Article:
There are many preconceptions – some true and some false – that shippers have about taking over control of their chassis provisioning. Let’s explore a few of them:
I can’t have any say in what chassis my trucker uses.
It’s your cargo, so you absolutely can have a say – if you choose to, and you have options, too. There are many different pricing structures that will give you more control over your dray via the chassis – from having the chassis provider bill you directly, to setting up a private pool for your truckers to pull from, to even leasing your own equipment on their behalf. It all depends on how you choose to manage that link of the supply chain.
Poor chassis quality in pool environments can impact my delivery schedule.
The prevailing belief is that pool chassis are low-quality pieces of equipment and, once upon a time, that statement was, for the most part, true. That’s why there has been a concerted effort by all of the IEPs to improve chassis quality across the pools. On our part, DCLI has converted over 20,000 of our pool chassis to radial tires and over 60,000 to LED lights. New equipment is also being added – over the last three years, DCLI has added over 6,000 brand-new chassis to our fleet and this trend toward equipment improvement continues today.
Pool chassis are a major contributor in terminal inefficiency.
Having access to pool chassis can significantly increase efficiency into and out of terminals when compared to sourcing equipment from off-site locations. The strategic access that on-terminal inventories deliver can eliminate unnecessary chassis splits and improve overall driver productivity. Pool equipment also allows for terminals to provide wheeled services. Pre-mounting containers can expedite a driver’s turn time through the entire container pick-up and return process. Pool chassis also increase the probability of street-turn success, allowing motor carriers to work together and seamlessly street-turn containers and chassis with each other in order to reduce the frequency of empty returns to the terminal, as well as the associated costs to the shippers.
My ocean carrier won’t let me use my own chassis – it’s part of their package.
While this statement is true for certain ocean carriers, some lines are very open to negotiating the terms of the freight agreement with their shippers. If unbundling your supply chain is something that you are interested in doing, you can seek out the ocean carriers that are more open to the terms they will negotiate. Remember that if you don’t ask, the answer is always no, so you should feel confident in having the discussion with any ocean carrier that is involved in your supply chain.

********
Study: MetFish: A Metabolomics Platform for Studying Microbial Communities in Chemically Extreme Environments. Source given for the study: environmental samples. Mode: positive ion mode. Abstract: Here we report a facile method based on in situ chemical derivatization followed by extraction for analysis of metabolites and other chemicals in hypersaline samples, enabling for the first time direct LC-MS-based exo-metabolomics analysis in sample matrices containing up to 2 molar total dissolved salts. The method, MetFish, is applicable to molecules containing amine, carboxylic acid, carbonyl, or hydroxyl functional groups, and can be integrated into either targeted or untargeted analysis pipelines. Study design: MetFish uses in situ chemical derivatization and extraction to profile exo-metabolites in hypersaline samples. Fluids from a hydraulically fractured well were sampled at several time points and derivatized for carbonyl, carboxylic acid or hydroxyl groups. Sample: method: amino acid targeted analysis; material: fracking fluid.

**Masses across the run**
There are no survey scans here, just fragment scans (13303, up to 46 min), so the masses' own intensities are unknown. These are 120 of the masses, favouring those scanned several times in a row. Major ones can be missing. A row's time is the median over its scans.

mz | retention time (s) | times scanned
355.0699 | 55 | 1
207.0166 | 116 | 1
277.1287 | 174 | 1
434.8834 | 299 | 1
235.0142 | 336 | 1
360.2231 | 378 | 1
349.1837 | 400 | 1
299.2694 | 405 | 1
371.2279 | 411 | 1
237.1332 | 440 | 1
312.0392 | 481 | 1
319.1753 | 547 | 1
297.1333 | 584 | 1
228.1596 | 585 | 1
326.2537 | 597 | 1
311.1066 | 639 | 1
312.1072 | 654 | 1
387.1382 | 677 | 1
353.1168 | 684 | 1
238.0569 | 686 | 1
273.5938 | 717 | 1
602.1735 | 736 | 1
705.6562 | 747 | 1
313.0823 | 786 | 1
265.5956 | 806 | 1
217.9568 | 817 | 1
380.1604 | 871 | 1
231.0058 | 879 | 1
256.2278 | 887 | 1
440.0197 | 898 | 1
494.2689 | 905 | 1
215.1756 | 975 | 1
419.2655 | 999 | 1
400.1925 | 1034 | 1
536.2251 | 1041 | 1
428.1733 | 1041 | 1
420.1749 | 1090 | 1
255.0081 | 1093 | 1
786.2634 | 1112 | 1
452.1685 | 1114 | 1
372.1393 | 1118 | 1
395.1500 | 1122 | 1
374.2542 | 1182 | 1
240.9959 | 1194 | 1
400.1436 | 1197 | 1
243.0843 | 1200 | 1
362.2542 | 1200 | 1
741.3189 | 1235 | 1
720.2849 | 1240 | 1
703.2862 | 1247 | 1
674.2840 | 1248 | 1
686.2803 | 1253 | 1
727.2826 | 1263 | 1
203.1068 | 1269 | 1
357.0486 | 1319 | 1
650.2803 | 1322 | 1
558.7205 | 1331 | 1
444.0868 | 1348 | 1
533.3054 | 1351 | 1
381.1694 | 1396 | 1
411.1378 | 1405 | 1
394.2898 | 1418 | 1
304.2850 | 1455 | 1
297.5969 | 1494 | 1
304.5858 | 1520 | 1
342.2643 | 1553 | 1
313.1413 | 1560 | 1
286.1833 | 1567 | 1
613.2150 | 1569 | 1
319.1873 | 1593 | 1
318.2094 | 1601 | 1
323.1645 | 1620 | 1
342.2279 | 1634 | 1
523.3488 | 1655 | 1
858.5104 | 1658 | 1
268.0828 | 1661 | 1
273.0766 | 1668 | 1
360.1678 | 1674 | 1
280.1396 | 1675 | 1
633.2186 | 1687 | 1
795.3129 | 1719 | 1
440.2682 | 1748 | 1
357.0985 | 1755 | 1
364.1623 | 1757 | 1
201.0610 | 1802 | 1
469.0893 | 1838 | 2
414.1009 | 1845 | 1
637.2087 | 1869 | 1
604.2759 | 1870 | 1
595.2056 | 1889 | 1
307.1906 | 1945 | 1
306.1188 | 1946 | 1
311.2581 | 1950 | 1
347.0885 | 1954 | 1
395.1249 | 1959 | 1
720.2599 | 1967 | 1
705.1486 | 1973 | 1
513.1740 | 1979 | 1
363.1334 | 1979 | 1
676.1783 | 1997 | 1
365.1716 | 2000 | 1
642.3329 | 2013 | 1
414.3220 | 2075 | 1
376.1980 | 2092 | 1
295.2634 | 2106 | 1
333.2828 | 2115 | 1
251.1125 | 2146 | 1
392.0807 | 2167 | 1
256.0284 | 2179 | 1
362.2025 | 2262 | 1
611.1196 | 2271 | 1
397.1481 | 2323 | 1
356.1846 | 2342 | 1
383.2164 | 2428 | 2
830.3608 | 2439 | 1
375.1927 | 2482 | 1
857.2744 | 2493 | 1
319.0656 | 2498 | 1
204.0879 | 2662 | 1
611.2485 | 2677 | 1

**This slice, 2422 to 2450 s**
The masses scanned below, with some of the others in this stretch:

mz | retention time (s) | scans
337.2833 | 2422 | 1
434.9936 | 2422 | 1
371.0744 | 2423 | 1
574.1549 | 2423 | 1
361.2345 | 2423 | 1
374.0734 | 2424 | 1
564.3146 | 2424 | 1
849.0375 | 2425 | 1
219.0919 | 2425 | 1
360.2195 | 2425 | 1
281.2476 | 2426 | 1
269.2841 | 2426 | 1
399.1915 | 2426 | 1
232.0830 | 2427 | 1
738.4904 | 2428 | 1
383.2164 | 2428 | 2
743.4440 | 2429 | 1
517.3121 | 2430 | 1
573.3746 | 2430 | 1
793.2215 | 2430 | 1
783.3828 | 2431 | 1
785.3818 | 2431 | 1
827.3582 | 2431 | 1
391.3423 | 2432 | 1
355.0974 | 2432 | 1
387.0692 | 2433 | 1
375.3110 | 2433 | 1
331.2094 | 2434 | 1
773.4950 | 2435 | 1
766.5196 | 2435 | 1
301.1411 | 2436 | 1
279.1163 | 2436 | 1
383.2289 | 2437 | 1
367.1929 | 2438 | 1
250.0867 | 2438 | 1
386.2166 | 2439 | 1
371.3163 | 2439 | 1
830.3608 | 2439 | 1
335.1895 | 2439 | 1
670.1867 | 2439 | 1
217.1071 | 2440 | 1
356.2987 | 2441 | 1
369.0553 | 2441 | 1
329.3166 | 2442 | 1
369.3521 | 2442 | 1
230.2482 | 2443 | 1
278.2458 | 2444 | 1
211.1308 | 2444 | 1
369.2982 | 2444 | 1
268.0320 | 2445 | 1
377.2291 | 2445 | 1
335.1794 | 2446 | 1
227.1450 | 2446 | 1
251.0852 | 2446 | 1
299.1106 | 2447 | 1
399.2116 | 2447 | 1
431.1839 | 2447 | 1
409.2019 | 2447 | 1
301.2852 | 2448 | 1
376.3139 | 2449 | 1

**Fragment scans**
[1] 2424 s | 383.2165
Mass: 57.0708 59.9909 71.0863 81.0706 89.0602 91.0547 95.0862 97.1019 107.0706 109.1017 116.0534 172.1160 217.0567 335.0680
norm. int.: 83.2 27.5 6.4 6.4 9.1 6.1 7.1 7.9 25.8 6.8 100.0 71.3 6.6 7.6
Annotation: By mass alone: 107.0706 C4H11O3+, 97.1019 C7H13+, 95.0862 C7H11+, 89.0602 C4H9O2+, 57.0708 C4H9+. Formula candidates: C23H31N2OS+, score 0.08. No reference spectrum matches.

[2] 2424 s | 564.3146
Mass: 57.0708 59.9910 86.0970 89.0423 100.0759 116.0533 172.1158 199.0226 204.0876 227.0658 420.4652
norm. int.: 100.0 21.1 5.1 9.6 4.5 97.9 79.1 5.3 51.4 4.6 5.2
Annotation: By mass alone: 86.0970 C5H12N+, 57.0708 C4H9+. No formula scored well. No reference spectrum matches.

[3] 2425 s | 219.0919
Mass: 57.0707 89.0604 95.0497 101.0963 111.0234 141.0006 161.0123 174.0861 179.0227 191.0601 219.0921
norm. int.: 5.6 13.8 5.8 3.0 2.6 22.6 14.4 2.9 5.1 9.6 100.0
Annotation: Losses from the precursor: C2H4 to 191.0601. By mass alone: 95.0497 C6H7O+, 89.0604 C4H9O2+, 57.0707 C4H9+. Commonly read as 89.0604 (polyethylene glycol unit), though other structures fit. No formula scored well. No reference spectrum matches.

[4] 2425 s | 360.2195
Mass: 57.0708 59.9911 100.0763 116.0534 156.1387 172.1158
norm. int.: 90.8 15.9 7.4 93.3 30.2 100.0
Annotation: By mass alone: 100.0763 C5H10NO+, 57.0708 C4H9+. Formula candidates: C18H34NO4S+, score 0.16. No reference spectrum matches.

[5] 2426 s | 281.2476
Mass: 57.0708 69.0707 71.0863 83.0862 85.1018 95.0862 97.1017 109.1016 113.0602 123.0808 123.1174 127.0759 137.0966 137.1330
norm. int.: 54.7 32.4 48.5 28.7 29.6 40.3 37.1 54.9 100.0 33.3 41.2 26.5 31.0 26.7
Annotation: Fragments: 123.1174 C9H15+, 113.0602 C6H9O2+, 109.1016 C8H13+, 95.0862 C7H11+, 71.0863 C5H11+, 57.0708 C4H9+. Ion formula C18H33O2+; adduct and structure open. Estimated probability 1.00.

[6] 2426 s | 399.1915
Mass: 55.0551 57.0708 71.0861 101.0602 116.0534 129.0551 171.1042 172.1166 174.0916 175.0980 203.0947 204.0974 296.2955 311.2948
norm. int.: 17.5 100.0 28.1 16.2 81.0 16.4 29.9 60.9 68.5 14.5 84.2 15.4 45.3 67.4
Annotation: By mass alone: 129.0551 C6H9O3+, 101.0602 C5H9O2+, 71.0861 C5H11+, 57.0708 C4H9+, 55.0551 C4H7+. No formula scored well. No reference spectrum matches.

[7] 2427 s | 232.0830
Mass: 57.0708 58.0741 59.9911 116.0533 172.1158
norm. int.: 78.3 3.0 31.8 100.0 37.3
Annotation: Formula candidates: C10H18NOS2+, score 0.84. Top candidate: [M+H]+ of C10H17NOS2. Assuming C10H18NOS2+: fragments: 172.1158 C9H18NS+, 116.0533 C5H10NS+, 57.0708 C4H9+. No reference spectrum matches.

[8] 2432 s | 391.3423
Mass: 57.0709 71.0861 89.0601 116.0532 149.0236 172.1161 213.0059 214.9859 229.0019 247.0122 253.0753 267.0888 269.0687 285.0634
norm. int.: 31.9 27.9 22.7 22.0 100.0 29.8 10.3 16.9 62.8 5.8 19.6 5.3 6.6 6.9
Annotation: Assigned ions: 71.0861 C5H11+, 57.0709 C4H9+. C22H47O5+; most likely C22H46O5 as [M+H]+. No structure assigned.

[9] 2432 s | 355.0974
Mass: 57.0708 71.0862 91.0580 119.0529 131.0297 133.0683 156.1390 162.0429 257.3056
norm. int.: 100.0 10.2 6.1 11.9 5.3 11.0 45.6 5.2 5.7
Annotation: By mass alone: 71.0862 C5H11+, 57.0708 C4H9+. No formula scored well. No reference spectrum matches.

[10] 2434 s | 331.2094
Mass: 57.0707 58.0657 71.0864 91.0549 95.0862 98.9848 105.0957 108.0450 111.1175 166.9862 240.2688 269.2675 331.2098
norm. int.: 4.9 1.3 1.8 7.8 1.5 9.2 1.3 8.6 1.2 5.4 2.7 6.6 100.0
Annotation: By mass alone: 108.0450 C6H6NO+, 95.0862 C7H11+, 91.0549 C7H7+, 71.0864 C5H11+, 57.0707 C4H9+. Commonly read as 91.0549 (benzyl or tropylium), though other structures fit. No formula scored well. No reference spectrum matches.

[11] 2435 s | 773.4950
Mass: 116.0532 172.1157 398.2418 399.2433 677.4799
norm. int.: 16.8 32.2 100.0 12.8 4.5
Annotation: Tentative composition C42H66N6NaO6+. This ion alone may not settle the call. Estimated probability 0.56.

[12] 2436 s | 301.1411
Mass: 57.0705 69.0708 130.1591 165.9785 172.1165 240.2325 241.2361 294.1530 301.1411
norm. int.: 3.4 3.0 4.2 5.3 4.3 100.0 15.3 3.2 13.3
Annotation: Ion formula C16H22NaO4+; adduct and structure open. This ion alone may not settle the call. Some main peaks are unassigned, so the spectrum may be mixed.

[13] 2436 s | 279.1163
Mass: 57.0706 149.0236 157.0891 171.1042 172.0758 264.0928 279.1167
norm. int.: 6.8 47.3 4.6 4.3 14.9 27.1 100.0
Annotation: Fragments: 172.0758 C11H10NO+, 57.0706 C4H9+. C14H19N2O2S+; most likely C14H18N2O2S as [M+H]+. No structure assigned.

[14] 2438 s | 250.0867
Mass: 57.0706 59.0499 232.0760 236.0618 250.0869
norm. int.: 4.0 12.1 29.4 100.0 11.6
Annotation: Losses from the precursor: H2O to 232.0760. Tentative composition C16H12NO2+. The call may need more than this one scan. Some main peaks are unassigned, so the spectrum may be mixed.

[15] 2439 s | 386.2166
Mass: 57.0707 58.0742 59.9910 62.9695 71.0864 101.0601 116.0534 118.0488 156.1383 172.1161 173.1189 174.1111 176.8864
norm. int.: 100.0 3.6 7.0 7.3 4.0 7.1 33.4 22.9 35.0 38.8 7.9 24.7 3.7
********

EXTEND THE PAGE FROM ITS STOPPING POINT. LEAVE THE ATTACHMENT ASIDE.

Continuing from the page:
Mega ships will continue to constrain resources at ports and rails.
Concentrated volume will always impact port operations, and larger and larger ships make for higher and higher volume concentration. Understanding the stress that this industry trend will place on inland delivery networks, partnering directly with a chassis provider is a key differentiator that will allow you to improve the likelihood of success on the first or last mile of an international shipment. Chassis providers have historically operated off of macro-level forecasts provided by ocean carriers, rails, and ports, who communicate total import/export demand. By partnering directly with a company like DCLI, these critical pieces of information can be used to improve service for your cargo. Shippers who have taken advantage of this type of relationship can provide their chassis partner with insights into empties on yard, daily dispatch plans, anticipated imbalances in their current demand versus what is already in the control of their motor carrier, and seasonal surges unique to their supply chains. This visibility means that unique intermodal equipment solutions can be designed to ensure your products are delivered on time.
Interested in learning more about your options when it comes to unbundling your supply chain and taking control of your chassis?
Download our whitepaper today.